Every Tuesday I post excerpts from best selling at not selling super blog, Playing Favorites.
They can’t. The Midnighter keeps threatening his advisors with death if they don’t quit pissing him off. Jack Hawksmoor as the de facto president keeps going out to kick dissidents in the face personally and taking time outs to bang The Engineer, not really reviewing or signing any of the paperwork that just needs to be done when you’re The President of The United States. The Doctor just starts running his own religion (not to himself specifically; he’s more of a Jesus figure). I think Shen actually does do some responsible public relations work, but you figure that a poorly-run superhero oligarchy needs more spin than a busty Asian with wings can drum up. I don’t quite remember what Apollo is doing. Probably running interference with his daughter. I didn’t read much after that (because, honestly it wasn’t that great a run and it was rapidly sliding downhill), but while there isn’t much of an illustrated point in comics (if Superman were forced to become president, he’d probably do a great job. If only because of the three magic words, “Vice President Batman.” Regardless, the outcome would be whatever the plot needed.)
But by the time you got into it, you really didn’t like The Authority. They were just jerks and after a few runs where they did discuss their politics (cheering when a temporarily copy of Jenny Sparks uses a dream engine to destroy all weapons on Earth [and no I’m not taking the time to discuss everything that’s wrong with that idea]), they took over the United States and started getting really quiet about specific policies (other than, say freedom of religion and making things better for gays). Is it because specifics would have made it seem less like they were aggressive, ADD sufferers who were obviously unfit for government, because actually enacting those policies when they’d obviously overstepped their bounds wouldn’t be much of an endorsement, or because someone felt they’d challenged the loyalty of their readership enough by just pushing the story this far outside of the norm (which just shouldn’t ever be an issue with “The Authority,” but who knows).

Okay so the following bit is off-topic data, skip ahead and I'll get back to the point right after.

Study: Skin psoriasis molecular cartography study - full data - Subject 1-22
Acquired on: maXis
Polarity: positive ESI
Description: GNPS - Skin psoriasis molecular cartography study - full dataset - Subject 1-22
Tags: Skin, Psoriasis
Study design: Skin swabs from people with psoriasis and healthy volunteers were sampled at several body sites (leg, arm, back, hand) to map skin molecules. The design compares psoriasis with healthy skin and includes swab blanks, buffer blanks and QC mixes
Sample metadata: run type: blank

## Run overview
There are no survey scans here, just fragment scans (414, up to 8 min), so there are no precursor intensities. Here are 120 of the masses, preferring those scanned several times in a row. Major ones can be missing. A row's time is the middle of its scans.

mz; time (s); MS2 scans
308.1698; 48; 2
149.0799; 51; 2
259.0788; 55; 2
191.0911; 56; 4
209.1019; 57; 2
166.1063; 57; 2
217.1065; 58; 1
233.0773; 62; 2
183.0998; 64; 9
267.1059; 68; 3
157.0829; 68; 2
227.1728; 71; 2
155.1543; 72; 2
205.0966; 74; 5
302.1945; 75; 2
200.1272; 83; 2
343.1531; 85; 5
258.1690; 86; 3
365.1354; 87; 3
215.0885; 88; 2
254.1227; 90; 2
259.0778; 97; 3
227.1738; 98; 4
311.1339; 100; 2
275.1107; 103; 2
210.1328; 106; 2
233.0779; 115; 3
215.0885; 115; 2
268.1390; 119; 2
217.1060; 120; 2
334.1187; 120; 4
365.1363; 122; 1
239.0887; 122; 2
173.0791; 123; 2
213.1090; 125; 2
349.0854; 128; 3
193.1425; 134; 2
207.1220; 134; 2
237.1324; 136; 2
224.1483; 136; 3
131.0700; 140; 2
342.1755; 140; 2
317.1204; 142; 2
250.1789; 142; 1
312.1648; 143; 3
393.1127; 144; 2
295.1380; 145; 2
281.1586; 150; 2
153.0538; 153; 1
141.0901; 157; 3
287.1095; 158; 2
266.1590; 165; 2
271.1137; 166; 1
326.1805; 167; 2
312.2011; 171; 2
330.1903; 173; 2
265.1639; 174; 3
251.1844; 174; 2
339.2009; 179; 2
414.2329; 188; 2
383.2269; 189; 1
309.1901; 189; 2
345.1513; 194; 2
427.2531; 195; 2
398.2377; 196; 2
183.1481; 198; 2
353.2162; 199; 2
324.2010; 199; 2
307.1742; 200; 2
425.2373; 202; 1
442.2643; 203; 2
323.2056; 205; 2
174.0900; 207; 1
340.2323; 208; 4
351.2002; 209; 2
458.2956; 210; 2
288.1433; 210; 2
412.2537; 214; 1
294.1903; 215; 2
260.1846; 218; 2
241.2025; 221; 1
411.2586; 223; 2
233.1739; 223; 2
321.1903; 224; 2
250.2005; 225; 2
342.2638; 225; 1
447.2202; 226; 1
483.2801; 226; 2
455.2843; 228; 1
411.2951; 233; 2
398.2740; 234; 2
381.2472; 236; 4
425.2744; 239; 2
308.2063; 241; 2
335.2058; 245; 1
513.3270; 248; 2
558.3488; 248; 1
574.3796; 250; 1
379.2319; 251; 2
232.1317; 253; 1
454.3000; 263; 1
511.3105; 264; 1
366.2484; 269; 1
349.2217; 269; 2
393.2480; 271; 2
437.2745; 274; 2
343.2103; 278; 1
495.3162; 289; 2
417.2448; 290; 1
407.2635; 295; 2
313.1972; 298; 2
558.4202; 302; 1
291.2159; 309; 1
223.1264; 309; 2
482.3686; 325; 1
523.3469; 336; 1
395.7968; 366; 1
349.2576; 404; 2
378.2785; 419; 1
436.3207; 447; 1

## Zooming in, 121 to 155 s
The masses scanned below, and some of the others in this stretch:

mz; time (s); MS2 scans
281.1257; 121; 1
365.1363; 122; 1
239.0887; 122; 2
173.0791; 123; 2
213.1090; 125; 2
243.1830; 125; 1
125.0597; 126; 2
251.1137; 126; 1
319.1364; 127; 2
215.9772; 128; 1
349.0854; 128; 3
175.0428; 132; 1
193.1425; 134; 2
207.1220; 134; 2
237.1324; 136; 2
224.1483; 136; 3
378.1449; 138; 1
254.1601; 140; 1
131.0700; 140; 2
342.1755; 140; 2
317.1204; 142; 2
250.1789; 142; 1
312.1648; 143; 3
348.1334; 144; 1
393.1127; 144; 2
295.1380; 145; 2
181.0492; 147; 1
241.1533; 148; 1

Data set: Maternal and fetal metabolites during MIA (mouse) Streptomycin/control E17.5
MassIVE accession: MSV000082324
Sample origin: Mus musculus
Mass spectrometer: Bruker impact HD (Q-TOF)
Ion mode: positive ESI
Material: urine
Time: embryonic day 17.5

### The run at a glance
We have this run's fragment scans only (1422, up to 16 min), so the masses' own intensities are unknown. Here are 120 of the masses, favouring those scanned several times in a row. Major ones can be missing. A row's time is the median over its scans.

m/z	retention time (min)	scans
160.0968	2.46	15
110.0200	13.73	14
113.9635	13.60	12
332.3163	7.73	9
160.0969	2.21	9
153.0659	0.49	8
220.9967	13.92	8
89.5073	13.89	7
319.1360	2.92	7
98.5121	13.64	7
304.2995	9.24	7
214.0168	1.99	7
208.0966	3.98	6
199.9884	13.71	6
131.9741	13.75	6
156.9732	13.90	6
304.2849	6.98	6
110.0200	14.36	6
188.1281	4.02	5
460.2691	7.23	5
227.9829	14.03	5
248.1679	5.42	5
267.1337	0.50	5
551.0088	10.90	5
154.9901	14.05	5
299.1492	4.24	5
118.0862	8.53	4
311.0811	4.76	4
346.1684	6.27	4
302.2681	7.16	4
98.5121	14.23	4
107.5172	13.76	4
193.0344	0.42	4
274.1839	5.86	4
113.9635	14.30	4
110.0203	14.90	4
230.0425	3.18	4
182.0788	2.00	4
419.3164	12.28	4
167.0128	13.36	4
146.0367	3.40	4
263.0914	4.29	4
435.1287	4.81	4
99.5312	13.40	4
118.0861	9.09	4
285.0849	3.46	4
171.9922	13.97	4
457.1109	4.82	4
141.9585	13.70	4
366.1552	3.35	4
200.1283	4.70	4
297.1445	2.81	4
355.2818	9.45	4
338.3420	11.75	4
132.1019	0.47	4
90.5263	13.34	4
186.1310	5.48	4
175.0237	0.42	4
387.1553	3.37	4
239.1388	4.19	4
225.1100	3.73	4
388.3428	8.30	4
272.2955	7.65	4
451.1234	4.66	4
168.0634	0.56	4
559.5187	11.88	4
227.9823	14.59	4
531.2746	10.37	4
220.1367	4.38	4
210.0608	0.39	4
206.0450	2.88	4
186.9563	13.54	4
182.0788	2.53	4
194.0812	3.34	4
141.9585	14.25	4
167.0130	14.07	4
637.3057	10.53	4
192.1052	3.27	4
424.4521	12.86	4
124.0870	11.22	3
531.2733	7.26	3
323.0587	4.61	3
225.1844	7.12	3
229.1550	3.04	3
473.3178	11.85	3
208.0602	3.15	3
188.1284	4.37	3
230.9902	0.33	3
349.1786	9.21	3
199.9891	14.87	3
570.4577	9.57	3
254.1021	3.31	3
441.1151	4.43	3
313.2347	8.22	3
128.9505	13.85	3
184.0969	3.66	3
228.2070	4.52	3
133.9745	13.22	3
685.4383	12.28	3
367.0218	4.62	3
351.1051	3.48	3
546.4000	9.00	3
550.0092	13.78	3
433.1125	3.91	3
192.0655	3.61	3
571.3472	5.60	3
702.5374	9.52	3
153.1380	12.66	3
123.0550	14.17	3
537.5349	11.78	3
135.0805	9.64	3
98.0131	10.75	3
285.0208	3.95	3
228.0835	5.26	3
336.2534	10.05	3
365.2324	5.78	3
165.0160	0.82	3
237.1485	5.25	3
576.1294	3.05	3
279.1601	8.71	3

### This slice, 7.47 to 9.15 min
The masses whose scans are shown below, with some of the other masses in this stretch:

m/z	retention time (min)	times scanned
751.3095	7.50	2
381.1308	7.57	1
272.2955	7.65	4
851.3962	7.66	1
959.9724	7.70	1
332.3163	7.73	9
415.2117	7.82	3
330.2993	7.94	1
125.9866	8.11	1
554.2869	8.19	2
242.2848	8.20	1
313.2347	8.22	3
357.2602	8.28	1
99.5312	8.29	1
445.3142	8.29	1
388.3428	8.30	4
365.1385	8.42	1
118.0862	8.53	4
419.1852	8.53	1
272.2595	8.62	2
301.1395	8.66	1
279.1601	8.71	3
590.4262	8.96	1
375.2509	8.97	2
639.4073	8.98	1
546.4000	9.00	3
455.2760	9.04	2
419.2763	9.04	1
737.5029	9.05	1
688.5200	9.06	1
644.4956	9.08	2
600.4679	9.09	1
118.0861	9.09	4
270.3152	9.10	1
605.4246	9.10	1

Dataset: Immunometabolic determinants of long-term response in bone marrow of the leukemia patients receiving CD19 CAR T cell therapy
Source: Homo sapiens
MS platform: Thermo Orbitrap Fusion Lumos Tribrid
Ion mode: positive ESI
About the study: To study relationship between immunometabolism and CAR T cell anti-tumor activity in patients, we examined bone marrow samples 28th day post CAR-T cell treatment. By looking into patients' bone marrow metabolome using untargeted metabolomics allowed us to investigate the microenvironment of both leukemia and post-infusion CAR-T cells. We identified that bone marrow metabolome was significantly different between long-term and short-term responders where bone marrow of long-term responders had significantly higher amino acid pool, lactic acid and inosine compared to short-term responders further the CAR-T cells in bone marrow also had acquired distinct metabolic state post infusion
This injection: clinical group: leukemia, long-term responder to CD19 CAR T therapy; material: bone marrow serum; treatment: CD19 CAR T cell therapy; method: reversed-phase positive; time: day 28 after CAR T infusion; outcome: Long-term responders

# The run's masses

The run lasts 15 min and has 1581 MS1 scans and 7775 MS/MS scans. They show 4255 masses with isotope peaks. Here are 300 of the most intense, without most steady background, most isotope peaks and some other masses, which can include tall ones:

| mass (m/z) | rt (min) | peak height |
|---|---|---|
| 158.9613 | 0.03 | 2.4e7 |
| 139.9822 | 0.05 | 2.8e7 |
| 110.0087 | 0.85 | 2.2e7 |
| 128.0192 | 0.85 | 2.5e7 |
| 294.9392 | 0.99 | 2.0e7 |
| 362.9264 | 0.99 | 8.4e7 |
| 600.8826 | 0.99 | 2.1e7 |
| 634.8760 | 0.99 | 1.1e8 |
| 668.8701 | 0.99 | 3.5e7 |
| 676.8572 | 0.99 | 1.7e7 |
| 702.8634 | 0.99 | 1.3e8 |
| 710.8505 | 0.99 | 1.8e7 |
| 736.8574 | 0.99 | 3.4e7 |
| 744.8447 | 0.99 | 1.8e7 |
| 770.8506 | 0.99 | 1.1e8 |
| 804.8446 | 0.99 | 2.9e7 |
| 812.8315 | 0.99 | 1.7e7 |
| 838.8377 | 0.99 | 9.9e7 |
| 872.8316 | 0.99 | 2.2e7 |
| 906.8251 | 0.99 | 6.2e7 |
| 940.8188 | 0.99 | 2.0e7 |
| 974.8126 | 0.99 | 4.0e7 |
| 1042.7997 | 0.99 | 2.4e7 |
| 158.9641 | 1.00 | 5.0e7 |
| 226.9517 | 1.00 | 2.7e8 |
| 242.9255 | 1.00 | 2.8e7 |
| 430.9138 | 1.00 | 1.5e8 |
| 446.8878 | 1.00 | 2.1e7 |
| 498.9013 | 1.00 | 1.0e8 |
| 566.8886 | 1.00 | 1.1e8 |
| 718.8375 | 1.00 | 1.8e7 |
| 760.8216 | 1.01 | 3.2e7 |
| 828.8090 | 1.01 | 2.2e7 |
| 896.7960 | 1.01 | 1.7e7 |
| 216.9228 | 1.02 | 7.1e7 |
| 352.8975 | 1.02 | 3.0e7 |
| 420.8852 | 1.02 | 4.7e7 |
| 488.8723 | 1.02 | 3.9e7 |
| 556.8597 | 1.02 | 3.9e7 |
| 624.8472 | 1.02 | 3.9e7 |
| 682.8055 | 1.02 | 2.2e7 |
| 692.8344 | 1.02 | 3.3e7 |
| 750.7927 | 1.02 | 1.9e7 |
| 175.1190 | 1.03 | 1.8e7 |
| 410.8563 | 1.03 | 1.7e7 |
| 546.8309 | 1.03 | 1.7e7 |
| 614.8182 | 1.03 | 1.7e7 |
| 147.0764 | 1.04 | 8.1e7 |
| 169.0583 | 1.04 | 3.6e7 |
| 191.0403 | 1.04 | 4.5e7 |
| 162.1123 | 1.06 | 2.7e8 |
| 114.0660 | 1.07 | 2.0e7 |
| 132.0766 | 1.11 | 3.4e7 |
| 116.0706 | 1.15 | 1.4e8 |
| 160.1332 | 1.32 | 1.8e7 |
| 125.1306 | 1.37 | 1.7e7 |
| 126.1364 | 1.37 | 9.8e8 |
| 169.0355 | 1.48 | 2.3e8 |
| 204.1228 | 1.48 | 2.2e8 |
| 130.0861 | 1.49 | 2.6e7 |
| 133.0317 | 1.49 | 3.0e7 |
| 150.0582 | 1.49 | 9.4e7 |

What I’m saying is that making heroes stand up for anything more nuanced than “me good, you bad,” or “me good, you bad,” crafted in the mold of something on par with “Watchmen” in terms of complexity and depth (though not specifically in the morally ambiguity of “Watchmen”) is a dangerous business.
I’m not saying that these things aren’t heroic because they aren’t done, as if concepts of super-heroism are shaped by market forces, but concepts of super-heroism are shaped by market forces. They aren’t solely shaped or even strongly shaped, but having the mainstream media of superheroics dominated by characters of myopic morality in the position of righteous avenger simply to appeal generally to kids who are alleged to be too young for complex situations and storytelling and adults who are too sensitive about their own views to read about the existence of an alternative or simply too stupid for complex situations and storytelling. By having cultural icons of not any ordinary heroism, but super-heroism crafted to appeal to a generic mold of reactionism, willful ignorance, and violence must have a reflection on the culture in which they are facets.
Of course that’s backwards; superheroes aren’t anything more than action movie protagonists in a serialized format because that is what the culture wants to see. If anything, the constraints and necessities of the serialized formats demand they actually transcend the reactionary, willfully ignorant, and lethally violent action stars which were spawned by the same cultural thirsts which birthed them. I don’t know if it’s World War Two or some other simplistic first-world egotism that compels the perpetuation of the heroic figure hitting a scheming, underhanded (often ugly) foe for trying to unapologetically destroy all life/free will.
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